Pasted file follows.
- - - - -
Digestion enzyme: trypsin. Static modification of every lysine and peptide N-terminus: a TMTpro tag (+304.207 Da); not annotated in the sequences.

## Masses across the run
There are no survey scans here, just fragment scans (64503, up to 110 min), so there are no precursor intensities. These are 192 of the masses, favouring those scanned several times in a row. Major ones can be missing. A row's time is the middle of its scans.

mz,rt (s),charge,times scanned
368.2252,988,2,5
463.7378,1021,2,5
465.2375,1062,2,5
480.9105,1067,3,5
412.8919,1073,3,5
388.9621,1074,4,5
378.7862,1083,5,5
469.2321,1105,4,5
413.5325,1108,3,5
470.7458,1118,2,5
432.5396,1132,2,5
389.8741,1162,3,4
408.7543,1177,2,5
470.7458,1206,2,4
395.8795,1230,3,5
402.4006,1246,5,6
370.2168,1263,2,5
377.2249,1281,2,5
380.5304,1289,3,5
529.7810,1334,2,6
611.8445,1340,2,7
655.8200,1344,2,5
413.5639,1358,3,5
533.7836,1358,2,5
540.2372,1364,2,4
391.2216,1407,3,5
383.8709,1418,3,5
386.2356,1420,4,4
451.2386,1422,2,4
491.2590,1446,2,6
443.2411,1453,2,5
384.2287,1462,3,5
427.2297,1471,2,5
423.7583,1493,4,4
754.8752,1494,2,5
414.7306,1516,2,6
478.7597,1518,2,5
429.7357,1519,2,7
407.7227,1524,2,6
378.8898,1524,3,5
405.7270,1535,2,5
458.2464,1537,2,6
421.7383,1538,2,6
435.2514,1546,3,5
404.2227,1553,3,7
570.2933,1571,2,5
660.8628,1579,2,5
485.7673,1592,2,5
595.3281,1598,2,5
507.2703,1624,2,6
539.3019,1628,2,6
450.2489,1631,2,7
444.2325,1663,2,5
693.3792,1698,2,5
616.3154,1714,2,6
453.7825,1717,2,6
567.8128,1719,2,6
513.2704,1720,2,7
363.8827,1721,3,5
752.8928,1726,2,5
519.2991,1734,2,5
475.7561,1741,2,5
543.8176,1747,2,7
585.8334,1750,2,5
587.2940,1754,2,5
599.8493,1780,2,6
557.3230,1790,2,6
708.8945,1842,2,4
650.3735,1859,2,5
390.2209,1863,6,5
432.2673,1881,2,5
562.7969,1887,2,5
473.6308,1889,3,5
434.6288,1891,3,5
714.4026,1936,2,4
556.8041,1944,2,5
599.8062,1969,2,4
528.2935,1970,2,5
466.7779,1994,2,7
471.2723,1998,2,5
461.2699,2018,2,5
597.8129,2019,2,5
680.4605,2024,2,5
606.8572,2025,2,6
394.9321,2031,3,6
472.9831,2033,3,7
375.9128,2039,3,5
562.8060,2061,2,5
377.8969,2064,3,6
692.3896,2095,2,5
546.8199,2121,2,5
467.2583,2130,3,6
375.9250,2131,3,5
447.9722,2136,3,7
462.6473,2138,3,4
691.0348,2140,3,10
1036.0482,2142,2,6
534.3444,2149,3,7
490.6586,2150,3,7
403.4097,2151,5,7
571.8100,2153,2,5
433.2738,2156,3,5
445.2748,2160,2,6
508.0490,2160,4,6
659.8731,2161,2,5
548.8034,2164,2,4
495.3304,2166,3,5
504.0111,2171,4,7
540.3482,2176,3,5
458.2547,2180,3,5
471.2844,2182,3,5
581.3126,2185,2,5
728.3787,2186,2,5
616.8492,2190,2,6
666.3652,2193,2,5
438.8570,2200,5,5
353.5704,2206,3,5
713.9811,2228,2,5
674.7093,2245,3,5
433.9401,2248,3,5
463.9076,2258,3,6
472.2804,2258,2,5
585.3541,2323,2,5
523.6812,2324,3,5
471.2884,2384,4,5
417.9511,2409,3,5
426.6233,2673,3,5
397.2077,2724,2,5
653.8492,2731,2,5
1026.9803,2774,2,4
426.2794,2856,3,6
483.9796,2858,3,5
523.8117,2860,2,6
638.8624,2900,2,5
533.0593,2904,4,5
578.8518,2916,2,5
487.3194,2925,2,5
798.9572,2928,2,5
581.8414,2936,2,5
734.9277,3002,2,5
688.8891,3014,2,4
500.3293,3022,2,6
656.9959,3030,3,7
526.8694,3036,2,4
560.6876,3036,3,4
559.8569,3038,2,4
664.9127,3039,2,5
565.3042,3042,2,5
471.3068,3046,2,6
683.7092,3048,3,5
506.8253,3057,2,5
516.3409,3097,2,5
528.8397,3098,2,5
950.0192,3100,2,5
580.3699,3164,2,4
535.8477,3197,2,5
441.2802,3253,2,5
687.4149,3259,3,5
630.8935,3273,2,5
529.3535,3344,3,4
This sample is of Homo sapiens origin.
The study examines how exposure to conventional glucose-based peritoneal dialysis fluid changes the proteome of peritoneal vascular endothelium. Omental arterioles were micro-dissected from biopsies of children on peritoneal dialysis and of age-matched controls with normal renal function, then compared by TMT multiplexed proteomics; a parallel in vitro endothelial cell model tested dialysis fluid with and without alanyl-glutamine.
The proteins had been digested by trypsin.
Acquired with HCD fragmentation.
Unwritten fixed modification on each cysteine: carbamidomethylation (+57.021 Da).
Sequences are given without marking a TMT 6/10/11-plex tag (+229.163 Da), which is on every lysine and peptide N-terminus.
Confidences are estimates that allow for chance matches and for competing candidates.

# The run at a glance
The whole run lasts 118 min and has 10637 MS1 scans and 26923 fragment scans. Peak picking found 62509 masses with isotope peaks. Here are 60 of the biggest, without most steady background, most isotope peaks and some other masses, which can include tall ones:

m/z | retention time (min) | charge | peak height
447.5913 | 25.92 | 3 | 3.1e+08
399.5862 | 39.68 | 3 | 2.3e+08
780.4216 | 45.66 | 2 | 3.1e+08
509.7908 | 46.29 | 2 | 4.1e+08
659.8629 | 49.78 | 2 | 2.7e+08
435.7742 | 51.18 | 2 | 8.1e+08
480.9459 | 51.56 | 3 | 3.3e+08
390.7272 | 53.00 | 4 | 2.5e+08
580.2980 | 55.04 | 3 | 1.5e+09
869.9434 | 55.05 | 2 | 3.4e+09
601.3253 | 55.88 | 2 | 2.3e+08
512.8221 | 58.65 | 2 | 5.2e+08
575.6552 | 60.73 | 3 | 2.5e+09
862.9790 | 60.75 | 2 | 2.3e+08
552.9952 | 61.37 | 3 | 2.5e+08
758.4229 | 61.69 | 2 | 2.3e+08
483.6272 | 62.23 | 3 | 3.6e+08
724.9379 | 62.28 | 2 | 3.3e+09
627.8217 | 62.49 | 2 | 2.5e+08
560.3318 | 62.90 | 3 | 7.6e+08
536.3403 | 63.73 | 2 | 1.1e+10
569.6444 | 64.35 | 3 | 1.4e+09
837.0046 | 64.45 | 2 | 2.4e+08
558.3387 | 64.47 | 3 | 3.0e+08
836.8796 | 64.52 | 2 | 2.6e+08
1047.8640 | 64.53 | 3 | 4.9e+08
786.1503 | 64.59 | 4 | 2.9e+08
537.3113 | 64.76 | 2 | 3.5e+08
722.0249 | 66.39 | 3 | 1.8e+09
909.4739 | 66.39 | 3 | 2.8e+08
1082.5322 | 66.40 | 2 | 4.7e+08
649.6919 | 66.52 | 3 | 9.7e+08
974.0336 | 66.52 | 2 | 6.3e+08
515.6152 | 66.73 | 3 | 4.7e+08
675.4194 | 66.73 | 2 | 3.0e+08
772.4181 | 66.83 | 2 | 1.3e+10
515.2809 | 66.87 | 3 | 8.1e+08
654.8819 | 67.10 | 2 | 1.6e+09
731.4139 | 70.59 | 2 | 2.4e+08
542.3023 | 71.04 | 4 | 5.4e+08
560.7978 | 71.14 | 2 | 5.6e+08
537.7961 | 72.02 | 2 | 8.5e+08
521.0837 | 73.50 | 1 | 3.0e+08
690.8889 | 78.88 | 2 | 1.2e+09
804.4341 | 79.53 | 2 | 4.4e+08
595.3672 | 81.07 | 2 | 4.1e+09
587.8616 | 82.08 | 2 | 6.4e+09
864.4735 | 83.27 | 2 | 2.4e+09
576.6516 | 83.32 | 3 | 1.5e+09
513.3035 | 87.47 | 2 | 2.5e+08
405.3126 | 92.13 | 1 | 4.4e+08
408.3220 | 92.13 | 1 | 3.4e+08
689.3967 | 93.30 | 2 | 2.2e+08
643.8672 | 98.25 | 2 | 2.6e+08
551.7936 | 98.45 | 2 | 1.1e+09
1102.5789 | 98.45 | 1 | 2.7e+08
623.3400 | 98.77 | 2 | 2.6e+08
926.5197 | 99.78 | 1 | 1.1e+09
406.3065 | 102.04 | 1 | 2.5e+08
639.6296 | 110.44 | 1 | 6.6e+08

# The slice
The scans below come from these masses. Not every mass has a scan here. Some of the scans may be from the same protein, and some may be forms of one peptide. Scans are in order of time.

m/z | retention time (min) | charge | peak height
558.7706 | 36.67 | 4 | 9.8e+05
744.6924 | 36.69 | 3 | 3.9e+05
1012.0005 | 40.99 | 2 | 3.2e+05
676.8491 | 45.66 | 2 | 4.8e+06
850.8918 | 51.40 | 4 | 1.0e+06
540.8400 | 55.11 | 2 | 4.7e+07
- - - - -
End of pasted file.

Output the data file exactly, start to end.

Digestion enzyme: trypsin. Static modification of every lysine and peptide N-terminus: a TMTpro tag (+304.207 Da); not annotated in the sequences.

## Masses across the run
There are no survey scans here, just fragment scans (64503, up to 110 min), so there are no precursor intensities. These are 192 of the masses, favouring those scanned several times in a row. Major ones can be missing. A row's time is the middle of its scans.

mz,rt (s),charge,times scanned
368.2252,988,2,5
463.7378,1021,2,5
465.2375,1062,2,5
480.9105,1067,3,5
412.8919,1073,3,5
388.9621,1074,4,5
378.7862,1083,5,5
469.2321,1105,4,5
413.5325,1108,3,5
470.7458,1118,2,5
432.5396,1132,2,5
389.8741,1162,3,4
408.7543,1177,2,5
470.7458,1206,2,4
395.8795,1230,3,5
402.4006,1246,5,6
370.2168,1263,2,5
377.2249,1281,2,5
380.5304,1289,3,5
529.7810,1334,2,6
611.8445,1340,2,7
655.8200,1344,2,5
413.5639,1358,3,5
533.7836,1358,2,5
540.2372,1364,2,4
391.2216,1407,3,5
383.8709,1418,3,5
386.2356,1420,4,4
451.2386,1422,2,4
491.2590,1446,2,6
443.2411,1453,2,5
384.2287,1462,3,5
427.2297,1471,2,5
423.7583,1493,4,4
754.8752,1494,2,5
414.7306,1516,2,6
478.7597,1518,2,5
429.7357,1519,2,7
407.7227,1524,2,6
378.8898,1524,3,5
405.7270,1535,2,5
458.2464,1537,2,6
421.7383,1538,2,6
435.2514,1546,3,5
404.2227,1553,3,7
570.2933,1571,2,5
660.8628,1579,2,5
485.7673,1592,2,5
595.3281,1598,2,5
507.2703,1624,2,6
539.3019,1628,2,6
450.2489,1631,2,7
444.2325,1663,2,5
693.3792,1698,2,5
616.3154,1714,2,6
453.7825,1717,2,6
567.8128,1719,2,6
513.2704,1720,2,7
363.8827,1721,3,5
752.8928,1726,2,5
519.2991,1734,2,5
475.7561,1741,2,5
543.8176,1747,2,7
585.8334,1750,2,5
587.2940,1754,2,5
599.8493,1780,2,6
557.3230,1790,2,6
708.8945,1842,2,4
650.3735,1859,2,5
390.2209,1863,6,5
432.2673,1881,2,5
562.7969,1887,2,5
473.6308,1889,3,5
434.6288,1891,3,5
714.4026,1936,2,4
556.8041,1944,2,5
599.8062,1969,2,4
528.2935,1970,2,5
466.7779,1994,2,7
471.2723,1998,2,5
461.2699,2018,2,5
597.8129,2019,2,5
680.4605,2024,2,5
606.8572,2025,2,6
394.9321,2031,3,6
472.9831,2033,3,7
375.9128,2039,3,5
562.8060,2061,2,5
377.8969,2064,3,6
692.3896,2095,2,5
546.8199,2121,2,5
467.2583,2130,3,6
375.9250,2131,3,5
447.9722,2136,3,7
462.6473,2138,3,4
691.0348,2140,3,10
1036.0482,2142,2,6
534.3444,2149,3,7
490.6586,2150,3,7
403.4097,2151,5,7
571.8100,2153,2,5
433.2738,2156,3,5
445.2748,2160,2,6
508.0490,2160,4,6
659.8731,2161,2,5
548.8034,2164,2,4
495.3304,2166,3,5
504.0111,2171,4,7
540.3482,2176,3,5
458.2547,2180,3,5
471.2844,2182,3,5
581.3126,2185,2,5
728.3787,2186,2,5
616.8492,2190,2,6
666.3652,2193,2,5
438.8570,2200,5,5
353.5704,2206,3,5
713.9811,2228,2,5
674.7093,2245,3,5
433.9401,2248,3,5
463.9076,2258,3,6
472.2804,2258,2,5
585.3541,2323,2,5
523.6812,2324,3,5
471.2884,2384,4,5
417.9511,2409,3,5
426.6233,2673,3,5
397.2077,2724,2,5
653.8492,2731,2,5
1026.9803,2774,2,4
426.2794,2856,3,6
483.9796,2858,3,5
523.8117,2860,2,6
638.8624,2900,2,5
533.0593,2904,4,5
578.8518,2916,2,5
487.3194,2925,2,5
798.9572,2928,2,5
581.8414,2936,2,5
734.9277,3002,2,5
688.8891,3014,2,4
500.3293,3022,2,6
656.9959,3030,3,7
526.8694,3036,2,4
560.6876,3036,3,4
559.8569,3038,2,4
664.9127,3039,2,5
565.3042,3042,2,5
471.3068,3046,2,6
683.7092,3048,3,5
506.8253,3057,2,5
516.3409,3097,2,5
528.8397,3098,2,5
950.0192,3100,2,5
580.3699,3164,2,4
535.8477,3197,2,5
441.2802,3253,2,5
687.4149,3259,3,5
630.8935,3273,2,5
529.3535,3344,3,4
This sample is of Homo sapiens origin.
The study examines how exposure to conventional glucose-based peritoneal dialysis fluid changes the proteome of peritoneal vascular endothelium. Omental arterioles were micro-dissected from biopsies of children on peritoneal dialysis and of age-matched controls with normal renal function, then compared by TMT multiplexed proteomics; a parallel in vitro endothelial cell model tested dialysis fluid with and without alanyl-glutamine.
The proteins had been digested by trypsin.
Acquired with HCD fragmentation.
Unwritten fixed modification on each cysteine: carbamidomethylation (+57.021 Da).
Sequences are given without marking a TMT 6/10/11-plex tag (+229.163 Da), which is on every lysine and peptide N-terminus.
Confidences are estimates that allow for chance matches and for competing candidates.

# The run at a glance
The whole run lasts 118 min and has 10637 MS1 scans and 26923 fragment scans. Peak picking found 62509 masses with isotope peaks. Here are 60 of the biggest, without most steady background, most isotope peaks and some other masses, which can include tall ones:

m/z | retention time (min) | charge | peak height
447.5913 | 25.92 | 3 | 3.1e+08
399.5862 | 39.68 | 3 | 2.3e+08
780.4216 | 45.66 | 2 | 3.1e+08
509.7908 | 46.29 | 2 | 4.1e+08
659.8629 | 49.78 | 2 | 2.7e+08
435.7742 | 51.18 | 2 | 8.1e+08
480.9459 | 51.56 | 3 | 3.3e+08
390.7272 | 53.00 | 4 | 2.5e+08
580.2980 | 55.04 | 3 | 1.5e+09
869.9434 | 55.05 | 2 | 3.4e+09
601.3253 | 55.88 | 2 | 2.3e+08
512.8221 | 58.65 | 2 | 5.2e+08
575.6552 | 60.73 | 3 | 2.5e+09
862.9790 | 60.75 | 2 | 2.3e+08
552.9952 | 61.37 | 3 | 2.5e+08
758.4229 | 61.69 | 2 | 2.3e+08
483.6272 | 62.23 | 3 | 3.6e+08
724.9379 | 62.28 | 2 | 3.3e+09
627.8217 | 62.49 | 2 | 2.5e+08
560.3318 | 62.90 | 3 | 7.6e+08
536.3403 | 63.73 | 2 | 1.1e+10
569.6444 | 64.35 | 3 | 1.4e+09
837.0046 | 64.45 | 2 | 2.4e+08
558.3387 | 64.47 | 3 | 3.0e+08
836.8796 | 64.52 | 2 | 2.6e+08
1047.8640 | 64.53 | 3 | 4.9e+08
786.1503 | 64.59 | 4 | 2.9e+08
537.3113 | 64.76 | 2 | 3.5e+08
722.0249 | 66.39 | 3 | 1.8e+09
909.4739 | 66.39 | 3 | 2.8e+08
1082.5322 | 66.40 | 2 | 4.7e+08
649.6919 | 66.52 | 3 | 9.7e+08
974.0336 | 66.52 | 2 | 6.3e+08
515.6152 | 66.73 | 3 | 4.7e+08
675.4194 | 66.73 | 2 | 3.0e+08
772.4181 | 66.83 | 2 | 1.3e+10
515.2809 | 66.87 | 3 | 8.1e+08
654.8819 | 67.10 | 2 | 1.6e+09
731.4139 | 70.59 | 2 | 2.4e+08
542.3023 | 71.04 | 4 | 5.4e+08
560.7978 | 71.14 | 2 | 5.6e+08
537.7961 | 72.02 | 2 | 8.5e+08
521.0837 | 73.50 | 1 | 3.0e+08
690.8889 | 78.88 | 2 | 1.2e+09
804.4341 | 79.53 | 2 | 4.4e+08
595.3672 | 81.07 | 2 | 4.1e+09
587.8616 | 82.08 | 2 | 6.4e+09
864.4735 | 83.27 | 2 | 2.4e+09
576.6516 | 83.32 | 3 | 1.5e+09
513.3035 | 87.47 | 2 | 2.5e+08
405.3126 | 92.13 | 1 | 4.4e+08
408.3220 | 92.13 | 1 | 3.4e+08
689.3967 | 93.30 | 2 | 2.2e+08
643.8672 | 98.25 | 2 | 2.6e+08
551.7936 | 98.45 | 2 | 1.1e+09
1102.5789 | 98.45 | 1 | 2.7e+08
623.3400 | 98.77 | 2 | 2.6e+08
926.5197 | 99.78 | 1 | 1.1e+09
406.3065 | 102.04 | 1 | 2.5e+08
639.6296 | 110.44 | 1 | 6.6e+08

# The slice
The scans below come from these masses. Not every mass has a scan here. Some of the scans may be from the same protein, and some may be forms of one peptide. Scans are in order of time.

m/z | retention time (min) | charge | peak height
558.7706 | 36.67 | 4 | 9.8e+05
744.6924 | 36.69 | 3 | 3.9e+05
1012.0005 | 40.99 | 2 | 3.2e+05
676.8491 | 45.66 | 2 | 4.8e+06
850.8918 | 51.40 | 4 | 1.0e+06
540.8400 | 55.11 | 2 | 4.7e+07